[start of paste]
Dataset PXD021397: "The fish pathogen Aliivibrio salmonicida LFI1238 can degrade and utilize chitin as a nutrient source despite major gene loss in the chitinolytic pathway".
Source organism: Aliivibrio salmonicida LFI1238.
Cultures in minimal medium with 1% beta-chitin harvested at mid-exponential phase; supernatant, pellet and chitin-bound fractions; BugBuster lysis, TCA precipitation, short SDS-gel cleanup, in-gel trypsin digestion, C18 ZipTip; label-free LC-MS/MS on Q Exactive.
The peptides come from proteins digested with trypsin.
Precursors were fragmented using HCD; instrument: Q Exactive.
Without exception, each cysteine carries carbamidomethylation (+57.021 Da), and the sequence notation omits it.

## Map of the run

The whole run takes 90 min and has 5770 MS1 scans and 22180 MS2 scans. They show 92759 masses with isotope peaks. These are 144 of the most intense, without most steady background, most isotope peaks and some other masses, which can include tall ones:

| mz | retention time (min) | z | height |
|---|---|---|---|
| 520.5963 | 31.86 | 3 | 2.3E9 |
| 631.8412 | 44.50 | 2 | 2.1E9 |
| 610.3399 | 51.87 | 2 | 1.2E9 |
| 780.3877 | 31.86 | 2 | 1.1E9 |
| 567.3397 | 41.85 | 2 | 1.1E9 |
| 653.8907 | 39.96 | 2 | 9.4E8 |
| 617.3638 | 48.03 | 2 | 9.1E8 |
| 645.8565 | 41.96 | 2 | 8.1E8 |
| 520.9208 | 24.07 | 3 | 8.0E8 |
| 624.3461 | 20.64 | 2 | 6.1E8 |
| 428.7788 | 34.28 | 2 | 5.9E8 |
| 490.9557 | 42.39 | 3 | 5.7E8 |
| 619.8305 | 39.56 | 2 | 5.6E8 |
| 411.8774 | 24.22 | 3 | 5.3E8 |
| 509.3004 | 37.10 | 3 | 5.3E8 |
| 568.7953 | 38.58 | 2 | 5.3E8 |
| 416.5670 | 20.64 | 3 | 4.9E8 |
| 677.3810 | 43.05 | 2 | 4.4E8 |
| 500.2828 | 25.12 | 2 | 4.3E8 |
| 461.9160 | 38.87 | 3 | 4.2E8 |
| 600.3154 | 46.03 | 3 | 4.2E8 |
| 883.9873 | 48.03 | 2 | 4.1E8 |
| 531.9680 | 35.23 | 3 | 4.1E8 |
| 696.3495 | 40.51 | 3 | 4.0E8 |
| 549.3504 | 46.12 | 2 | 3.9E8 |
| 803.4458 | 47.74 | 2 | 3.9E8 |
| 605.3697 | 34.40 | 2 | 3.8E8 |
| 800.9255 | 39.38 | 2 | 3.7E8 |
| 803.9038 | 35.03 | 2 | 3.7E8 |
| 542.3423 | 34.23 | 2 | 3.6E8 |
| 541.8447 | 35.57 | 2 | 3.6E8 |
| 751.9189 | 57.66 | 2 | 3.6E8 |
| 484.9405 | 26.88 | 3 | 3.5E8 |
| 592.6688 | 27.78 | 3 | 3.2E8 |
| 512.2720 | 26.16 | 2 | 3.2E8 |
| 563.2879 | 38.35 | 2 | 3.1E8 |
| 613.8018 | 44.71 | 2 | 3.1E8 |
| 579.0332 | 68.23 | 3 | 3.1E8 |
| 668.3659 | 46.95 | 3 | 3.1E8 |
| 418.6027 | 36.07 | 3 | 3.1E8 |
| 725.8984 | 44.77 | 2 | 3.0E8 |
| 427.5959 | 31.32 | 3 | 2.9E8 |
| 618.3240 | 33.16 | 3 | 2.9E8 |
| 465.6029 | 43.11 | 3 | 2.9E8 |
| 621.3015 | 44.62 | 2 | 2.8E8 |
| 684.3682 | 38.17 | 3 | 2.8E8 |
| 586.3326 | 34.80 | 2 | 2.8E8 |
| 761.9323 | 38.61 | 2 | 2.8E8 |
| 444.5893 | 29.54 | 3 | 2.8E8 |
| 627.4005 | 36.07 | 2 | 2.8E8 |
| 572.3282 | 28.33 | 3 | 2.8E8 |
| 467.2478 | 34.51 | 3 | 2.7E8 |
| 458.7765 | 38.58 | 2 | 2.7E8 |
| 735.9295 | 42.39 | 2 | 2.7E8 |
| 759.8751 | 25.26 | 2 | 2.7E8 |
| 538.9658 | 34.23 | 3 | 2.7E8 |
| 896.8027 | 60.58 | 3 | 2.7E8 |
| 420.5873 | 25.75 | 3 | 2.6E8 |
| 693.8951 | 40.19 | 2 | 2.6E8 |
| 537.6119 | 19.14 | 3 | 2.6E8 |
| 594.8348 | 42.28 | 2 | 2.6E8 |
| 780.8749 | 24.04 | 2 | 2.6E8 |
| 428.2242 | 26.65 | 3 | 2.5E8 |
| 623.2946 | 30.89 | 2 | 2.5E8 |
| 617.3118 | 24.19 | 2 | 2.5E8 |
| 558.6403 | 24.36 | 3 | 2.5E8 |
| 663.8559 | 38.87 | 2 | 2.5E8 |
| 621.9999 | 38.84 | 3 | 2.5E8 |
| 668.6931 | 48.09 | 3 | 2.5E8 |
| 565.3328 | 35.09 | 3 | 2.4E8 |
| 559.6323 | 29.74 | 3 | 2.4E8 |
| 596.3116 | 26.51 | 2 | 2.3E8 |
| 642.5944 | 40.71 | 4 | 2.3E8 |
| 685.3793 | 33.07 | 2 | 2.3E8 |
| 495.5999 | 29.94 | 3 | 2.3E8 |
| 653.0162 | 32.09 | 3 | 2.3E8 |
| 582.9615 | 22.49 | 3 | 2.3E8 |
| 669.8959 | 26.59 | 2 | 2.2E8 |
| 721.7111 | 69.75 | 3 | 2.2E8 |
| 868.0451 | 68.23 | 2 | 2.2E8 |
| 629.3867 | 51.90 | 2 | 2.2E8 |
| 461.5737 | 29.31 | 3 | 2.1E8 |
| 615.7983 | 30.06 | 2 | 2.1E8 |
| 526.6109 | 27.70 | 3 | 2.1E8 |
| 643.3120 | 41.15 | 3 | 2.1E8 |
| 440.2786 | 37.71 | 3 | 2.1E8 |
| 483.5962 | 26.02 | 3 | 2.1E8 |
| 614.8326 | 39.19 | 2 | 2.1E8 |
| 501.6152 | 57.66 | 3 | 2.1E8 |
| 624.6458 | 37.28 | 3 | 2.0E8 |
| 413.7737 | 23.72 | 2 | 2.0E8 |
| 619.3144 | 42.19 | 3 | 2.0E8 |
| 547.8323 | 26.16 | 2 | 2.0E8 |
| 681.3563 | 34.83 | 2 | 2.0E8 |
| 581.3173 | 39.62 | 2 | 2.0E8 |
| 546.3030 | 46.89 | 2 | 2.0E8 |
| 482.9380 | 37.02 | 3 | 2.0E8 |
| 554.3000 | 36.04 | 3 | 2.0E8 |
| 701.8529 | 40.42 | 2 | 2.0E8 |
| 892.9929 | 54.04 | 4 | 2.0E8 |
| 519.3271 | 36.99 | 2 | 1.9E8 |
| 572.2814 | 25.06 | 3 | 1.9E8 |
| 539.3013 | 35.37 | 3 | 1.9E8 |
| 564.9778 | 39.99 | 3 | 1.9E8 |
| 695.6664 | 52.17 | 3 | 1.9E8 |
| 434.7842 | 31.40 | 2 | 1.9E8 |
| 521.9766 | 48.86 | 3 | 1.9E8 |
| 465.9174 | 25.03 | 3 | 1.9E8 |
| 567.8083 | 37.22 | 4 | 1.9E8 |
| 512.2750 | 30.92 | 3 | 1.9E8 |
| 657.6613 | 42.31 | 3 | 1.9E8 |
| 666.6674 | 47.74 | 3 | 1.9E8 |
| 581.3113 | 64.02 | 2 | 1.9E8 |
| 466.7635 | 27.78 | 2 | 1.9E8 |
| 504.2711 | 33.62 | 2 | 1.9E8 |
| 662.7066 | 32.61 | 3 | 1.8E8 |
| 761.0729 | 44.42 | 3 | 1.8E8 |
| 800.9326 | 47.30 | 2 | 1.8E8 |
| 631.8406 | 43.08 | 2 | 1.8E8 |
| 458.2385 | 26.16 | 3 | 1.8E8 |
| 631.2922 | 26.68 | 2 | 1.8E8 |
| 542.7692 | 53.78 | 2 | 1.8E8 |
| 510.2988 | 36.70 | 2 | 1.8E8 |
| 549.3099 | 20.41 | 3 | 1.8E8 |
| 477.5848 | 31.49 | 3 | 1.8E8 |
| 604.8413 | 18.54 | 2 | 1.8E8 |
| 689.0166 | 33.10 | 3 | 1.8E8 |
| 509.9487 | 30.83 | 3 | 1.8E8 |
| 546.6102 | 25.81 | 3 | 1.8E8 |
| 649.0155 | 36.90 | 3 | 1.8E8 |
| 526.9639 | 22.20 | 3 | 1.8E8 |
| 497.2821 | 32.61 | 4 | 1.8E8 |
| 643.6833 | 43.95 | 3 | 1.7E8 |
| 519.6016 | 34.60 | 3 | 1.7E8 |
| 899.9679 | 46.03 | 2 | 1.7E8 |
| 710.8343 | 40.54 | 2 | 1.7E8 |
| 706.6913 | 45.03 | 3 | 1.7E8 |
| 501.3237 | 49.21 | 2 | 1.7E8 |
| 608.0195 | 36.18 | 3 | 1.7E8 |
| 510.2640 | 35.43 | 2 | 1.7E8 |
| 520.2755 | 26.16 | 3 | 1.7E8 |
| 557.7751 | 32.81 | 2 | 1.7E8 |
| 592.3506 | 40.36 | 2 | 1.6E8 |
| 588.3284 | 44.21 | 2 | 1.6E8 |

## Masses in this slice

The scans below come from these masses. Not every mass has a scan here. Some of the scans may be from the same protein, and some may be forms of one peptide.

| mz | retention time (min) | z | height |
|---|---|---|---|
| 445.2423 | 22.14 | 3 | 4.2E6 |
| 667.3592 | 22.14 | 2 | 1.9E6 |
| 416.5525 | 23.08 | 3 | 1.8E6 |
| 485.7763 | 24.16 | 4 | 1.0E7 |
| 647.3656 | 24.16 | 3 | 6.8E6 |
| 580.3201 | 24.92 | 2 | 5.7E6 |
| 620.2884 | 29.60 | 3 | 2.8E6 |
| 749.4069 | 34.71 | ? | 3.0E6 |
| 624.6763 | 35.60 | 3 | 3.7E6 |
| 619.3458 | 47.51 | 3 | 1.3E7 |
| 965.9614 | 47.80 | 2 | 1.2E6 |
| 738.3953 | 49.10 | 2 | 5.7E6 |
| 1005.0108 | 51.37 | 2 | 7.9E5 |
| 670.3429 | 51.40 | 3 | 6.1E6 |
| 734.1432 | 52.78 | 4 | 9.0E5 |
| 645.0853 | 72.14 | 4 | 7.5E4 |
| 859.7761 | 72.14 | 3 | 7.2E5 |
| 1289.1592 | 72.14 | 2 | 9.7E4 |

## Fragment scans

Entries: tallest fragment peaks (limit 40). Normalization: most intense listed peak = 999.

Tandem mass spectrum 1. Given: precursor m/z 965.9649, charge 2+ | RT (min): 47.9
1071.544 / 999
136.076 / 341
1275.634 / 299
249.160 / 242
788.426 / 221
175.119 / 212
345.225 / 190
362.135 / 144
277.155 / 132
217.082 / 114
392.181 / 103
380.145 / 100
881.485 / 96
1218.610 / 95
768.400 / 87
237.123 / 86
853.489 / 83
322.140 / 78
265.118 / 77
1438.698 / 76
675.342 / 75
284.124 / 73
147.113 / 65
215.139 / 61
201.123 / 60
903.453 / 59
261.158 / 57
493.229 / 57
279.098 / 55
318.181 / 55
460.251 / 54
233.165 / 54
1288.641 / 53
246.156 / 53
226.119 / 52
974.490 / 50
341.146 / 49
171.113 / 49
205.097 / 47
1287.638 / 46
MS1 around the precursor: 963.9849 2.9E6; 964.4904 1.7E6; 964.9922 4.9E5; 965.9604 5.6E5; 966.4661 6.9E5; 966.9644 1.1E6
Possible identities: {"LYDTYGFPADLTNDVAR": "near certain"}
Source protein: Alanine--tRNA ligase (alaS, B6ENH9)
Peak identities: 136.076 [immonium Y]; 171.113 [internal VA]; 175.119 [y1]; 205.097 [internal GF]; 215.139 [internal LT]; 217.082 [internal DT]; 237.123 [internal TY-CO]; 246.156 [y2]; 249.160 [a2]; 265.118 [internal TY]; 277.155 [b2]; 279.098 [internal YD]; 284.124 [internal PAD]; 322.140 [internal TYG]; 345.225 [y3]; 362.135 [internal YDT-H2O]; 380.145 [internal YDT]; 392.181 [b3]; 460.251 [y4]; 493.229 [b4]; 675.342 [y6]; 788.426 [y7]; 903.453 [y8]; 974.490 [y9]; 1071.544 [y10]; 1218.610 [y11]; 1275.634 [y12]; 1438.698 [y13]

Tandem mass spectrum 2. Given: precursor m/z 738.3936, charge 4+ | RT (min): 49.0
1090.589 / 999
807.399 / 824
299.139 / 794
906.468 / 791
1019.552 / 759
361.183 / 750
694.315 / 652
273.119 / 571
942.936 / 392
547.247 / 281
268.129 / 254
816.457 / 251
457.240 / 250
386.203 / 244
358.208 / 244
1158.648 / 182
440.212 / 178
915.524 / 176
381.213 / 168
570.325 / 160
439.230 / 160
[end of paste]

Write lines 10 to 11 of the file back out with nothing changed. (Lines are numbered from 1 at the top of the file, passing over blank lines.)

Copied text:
|---|---|---|---|
| 520.5963 | 31.86 | 3 | 2.3E9 |